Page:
Ernest Shaw’s I Got Your Back, created specially for the exhibition and shown in the Forever Family section at Maryland Art Place. Shaw explains the symbolism in his painting as “to have your brothers back to the extent that you become one.”
An example from Atsuko Chirikjian’s Pigmentation Chronology; four such pieces are included in the Honeysuckle Words section of the exhibition at Area 405. Pigmentation Chronology is inspired by Ichi-go Ichi-e, a Japanese term often translated as “for this time only,” “never again,” or “one chance in a lifetime.” In Chirikjian’s pieces, colored patterns of ink emerge on rice paper, creating uniquely beautiful forms—a visual metaphor for one-chance love from random meeting.
“Each stain formed by the ring-like layers which is individually influenced by a specific temperature, humidity, water pressure, fiber density, and pigment. These factors create variation in each stain, causing none of the stains to be quite the same. This also means that the stains cannot be repeated, and there is only one chance to produce each stain.” — Atsuko Chirikjian
Ken Royster, a longtime Baltimore-based photographer and retired art professor from Morgan State University, has a knack for catching us in our most human moments. This photograph, entitled Mary A., conveys in both body language and facial expression the euphoric exuberance accompanying romantic love, the subject of the Cupid’s Arrow section of the exhibition at Maryland Art Place, where this photograph is included.
Piper Shepard’s Only Their Silhouettes, included in the Such Sweet Sorrow section of the exhibition at Area 405. In the piece, Shepard folds the symbolism of flowers, or floriography, among other botanical specimens into a composition of loss and remembrance. During the time of its making, Shepard lost her father and father-in-law, and within the months following, her mother suddenly and unexpectedly lost her eyesight. As cloth can hold an encrypted message, in its way, Only Their Silhouettes exist as its own kind of love letter before these losses.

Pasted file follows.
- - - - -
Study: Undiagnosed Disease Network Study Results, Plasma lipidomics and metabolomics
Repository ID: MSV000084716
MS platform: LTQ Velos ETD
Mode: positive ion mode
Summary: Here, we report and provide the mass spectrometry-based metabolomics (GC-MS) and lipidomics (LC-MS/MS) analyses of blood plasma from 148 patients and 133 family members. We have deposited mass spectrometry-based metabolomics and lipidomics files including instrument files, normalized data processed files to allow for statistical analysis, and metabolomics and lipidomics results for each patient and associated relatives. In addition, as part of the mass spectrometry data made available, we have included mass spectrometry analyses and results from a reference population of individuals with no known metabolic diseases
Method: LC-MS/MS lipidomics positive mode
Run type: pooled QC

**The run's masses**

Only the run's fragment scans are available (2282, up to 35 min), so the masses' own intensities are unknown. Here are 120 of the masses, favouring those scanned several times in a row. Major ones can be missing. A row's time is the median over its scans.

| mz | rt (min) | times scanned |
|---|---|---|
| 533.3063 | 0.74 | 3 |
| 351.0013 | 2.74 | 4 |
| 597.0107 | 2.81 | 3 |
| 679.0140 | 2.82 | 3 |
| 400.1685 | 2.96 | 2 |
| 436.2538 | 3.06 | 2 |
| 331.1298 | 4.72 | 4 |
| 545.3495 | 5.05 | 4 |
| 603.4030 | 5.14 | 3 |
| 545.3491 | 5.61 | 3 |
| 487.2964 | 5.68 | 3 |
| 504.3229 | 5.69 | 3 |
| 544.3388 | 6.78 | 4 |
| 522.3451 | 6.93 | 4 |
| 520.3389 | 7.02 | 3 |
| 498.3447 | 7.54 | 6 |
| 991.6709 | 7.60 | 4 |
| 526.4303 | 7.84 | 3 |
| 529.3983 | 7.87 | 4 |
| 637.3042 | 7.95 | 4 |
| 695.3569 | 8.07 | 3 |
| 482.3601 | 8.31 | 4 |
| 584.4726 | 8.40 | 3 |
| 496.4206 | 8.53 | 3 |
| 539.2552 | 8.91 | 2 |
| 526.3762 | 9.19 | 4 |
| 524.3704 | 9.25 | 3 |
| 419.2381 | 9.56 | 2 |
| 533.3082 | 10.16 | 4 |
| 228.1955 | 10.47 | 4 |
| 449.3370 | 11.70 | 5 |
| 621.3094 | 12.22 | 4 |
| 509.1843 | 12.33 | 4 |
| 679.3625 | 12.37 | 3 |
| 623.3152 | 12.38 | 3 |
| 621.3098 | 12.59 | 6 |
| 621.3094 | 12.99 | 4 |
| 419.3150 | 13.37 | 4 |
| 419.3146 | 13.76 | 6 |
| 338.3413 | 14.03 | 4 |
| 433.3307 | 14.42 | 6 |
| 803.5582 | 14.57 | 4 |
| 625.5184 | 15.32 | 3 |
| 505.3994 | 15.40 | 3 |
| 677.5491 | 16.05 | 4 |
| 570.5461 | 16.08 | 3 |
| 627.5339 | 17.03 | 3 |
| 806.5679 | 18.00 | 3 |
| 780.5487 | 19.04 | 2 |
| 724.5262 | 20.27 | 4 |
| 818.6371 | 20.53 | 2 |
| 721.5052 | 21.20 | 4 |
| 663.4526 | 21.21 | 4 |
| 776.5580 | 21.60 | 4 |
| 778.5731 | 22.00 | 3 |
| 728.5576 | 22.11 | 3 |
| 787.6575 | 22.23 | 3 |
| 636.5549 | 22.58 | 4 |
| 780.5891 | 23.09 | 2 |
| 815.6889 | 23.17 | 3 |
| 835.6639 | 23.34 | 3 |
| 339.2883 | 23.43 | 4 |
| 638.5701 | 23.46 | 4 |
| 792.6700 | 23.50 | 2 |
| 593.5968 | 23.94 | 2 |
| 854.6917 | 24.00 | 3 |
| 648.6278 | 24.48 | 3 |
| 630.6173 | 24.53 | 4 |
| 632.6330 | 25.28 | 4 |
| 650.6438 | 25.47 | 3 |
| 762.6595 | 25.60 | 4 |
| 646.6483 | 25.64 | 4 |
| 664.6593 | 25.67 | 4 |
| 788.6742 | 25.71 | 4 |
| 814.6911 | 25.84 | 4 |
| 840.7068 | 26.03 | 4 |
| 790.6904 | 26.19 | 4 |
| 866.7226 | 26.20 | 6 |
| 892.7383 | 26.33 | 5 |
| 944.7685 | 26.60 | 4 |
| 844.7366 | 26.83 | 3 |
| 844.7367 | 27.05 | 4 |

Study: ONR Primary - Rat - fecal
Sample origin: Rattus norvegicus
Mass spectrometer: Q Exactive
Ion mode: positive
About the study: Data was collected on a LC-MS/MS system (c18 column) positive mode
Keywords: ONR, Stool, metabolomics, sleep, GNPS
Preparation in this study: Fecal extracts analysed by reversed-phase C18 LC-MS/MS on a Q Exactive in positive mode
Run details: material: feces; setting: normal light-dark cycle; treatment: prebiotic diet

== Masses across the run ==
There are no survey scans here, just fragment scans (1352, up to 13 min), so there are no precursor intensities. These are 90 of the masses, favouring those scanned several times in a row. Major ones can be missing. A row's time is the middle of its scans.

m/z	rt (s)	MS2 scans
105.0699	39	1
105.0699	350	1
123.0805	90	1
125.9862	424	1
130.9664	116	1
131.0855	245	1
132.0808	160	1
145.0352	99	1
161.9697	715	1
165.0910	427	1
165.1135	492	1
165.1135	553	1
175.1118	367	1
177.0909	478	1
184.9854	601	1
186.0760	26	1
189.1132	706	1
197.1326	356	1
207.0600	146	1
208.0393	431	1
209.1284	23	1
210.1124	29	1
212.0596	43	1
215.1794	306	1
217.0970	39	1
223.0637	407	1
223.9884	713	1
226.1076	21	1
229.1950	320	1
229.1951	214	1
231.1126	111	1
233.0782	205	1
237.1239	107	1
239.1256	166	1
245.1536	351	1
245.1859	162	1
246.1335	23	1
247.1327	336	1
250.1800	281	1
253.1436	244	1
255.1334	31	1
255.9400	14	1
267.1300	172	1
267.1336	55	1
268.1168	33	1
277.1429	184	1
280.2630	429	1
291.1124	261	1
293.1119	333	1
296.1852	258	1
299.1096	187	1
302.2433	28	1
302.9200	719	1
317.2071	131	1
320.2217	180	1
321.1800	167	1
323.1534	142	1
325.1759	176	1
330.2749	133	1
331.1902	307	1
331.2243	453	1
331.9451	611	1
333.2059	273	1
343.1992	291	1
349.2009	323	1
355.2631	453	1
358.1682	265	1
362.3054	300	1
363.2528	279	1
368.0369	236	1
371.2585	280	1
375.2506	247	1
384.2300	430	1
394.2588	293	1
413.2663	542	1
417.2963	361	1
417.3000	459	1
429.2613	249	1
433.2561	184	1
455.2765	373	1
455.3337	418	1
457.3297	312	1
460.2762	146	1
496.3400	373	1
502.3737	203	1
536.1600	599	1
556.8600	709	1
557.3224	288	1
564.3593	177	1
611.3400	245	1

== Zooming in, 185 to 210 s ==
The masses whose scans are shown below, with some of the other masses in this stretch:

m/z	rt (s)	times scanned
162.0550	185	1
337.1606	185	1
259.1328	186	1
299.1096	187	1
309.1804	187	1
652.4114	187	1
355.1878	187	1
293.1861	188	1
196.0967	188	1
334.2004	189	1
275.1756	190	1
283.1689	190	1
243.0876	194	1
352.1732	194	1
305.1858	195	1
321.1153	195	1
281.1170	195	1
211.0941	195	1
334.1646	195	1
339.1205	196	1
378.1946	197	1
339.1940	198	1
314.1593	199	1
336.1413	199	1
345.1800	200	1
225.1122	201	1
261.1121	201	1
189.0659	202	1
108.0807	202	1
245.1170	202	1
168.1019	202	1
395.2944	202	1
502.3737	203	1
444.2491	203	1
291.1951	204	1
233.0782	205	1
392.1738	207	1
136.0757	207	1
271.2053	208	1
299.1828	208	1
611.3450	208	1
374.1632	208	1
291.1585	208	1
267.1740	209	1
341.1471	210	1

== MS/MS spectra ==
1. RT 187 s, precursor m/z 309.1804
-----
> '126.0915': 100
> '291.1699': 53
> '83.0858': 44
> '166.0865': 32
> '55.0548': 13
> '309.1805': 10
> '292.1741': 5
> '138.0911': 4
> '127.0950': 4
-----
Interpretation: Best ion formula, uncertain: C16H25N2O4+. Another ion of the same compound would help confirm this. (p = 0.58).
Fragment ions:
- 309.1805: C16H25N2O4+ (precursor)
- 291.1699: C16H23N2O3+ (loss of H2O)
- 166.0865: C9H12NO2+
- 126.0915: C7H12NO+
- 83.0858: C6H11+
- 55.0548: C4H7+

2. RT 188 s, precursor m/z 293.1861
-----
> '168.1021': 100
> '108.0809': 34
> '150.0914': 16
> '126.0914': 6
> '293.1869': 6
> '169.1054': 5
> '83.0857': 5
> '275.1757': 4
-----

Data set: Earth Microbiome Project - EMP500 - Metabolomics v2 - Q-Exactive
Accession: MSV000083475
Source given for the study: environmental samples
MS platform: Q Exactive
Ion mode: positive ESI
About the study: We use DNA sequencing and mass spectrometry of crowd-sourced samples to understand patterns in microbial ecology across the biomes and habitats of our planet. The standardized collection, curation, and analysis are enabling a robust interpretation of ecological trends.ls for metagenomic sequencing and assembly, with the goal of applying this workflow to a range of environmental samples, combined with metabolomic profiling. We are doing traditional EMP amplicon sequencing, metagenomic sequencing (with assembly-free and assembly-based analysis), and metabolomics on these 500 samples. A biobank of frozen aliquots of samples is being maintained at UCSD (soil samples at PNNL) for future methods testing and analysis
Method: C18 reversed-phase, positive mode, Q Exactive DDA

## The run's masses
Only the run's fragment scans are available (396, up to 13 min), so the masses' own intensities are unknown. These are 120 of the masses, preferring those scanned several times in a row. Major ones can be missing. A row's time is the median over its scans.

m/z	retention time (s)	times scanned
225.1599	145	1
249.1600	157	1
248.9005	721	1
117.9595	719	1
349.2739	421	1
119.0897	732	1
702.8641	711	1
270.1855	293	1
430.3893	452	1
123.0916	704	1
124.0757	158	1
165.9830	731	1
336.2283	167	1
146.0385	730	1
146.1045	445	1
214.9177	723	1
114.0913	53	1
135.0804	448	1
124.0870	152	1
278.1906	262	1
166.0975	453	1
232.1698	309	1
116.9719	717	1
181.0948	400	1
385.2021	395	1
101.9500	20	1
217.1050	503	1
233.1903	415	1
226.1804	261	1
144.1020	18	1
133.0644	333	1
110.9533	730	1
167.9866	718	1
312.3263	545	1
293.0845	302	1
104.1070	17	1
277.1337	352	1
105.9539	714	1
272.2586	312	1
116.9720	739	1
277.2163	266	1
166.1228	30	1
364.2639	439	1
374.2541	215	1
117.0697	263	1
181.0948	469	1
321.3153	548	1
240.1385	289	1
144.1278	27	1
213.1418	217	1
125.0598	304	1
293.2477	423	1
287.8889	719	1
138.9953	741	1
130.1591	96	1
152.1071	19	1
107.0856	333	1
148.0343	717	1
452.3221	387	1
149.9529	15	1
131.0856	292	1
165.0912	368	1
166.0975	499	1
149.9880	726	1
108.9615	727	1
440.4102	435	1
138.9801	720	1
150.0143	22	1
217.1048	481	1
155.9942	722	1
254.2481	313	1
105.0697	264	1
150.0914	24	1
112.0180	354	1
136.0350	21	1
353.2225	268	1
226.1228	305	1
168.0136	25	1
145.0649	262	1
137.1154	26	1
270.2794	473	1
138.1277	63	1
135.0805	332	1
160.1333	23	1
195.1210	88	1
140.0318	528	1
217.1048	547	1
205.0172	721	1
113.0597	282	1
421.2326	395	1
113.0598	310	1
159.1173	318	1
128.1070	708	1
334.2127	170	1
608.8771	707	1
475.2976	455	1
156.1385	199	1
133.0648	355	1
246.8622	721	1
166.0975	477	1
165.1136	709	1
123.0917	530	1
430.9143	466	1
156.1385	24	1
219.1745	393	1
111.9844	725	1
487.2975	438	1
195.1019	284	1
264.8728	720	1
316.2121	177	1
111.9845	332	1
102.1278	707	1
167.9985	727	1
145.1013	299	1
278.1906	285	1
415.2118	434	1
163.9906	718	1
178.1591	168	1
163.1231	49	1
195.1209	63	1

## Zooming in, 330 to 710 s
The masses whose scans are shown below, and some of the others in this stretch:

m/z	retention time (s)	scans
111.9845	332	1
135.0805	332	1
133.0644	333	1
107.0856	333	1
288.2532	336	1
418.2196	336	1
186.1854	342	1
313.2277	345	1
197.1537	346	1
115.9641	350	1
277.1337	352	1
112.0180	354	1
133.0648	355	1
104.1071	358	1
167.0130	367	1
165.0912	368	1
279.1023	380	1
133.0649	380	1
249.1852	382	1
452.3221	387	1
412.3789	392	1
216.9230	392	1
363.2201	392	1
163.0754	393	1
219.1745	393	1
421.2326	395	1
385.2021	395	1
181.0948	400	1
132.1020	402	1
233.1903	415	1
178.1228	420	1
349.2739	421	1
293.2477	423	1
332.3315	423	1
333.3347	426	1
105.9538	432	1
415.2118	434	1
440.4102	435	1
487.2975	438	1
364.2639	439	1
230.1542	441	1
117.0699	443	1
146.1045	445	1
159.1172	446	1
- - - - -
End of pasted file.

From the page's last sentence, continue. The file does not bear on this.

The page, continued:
Pat Dennis’ Strength and Love is included in the Wild Horses section of the exhibition at Maryland Art Place—a section about love and addiction, as bumpy a ride as that upon a wild horse. Through her own experiences, Dennis knows something of this ride; the work is intended to be viewed as metaphor.
Exsul Van Helden
Yazidis fleeing for ISIS by Exsul Van Helden is included in the Drive All Night section of the exhibition at Area 405. A painter, photographer, and filmmaker, Van Helden is also an immigrant: he understands love and separation. His work expresses something of the way we carry loved ones in our hearts, minds, and memories, even as seemingly insurmountable obstacles to that love present themselves.
This photo taken by Dayo Kosoko during Art on the Vine on Martha’s Vineyard documents a 2018 performance by Phylicia Ghee of Intrepid III. A video of the performance filmed by David Welch overlaid with a sound piece by Phylicia Ghee—created, especially for the Love Thy Self section of the exhibition—is shown at Maryland Art Place. Much of Ghee’s work has a ceremonial quality, centering on a sense of oneness (and serenity) with the world, and the importance of healing attitudes and compassion toward one’s self.
Loring Cornish is a Baltimore artist creating a work of art especially for The Thousand Things’ section of the exhibition at Area 405. “My work comes out of my relationship with God. While I worship, I create, and while I create, I worship God.” This divine connection, along with the fact of Cornish so often working in mosaic (a sample of that work shown here), makes his art the right invocation for the theme of The Thousand Things—the myriad and varied ways love weaves its tapestry into our lives, composed of a thousand things.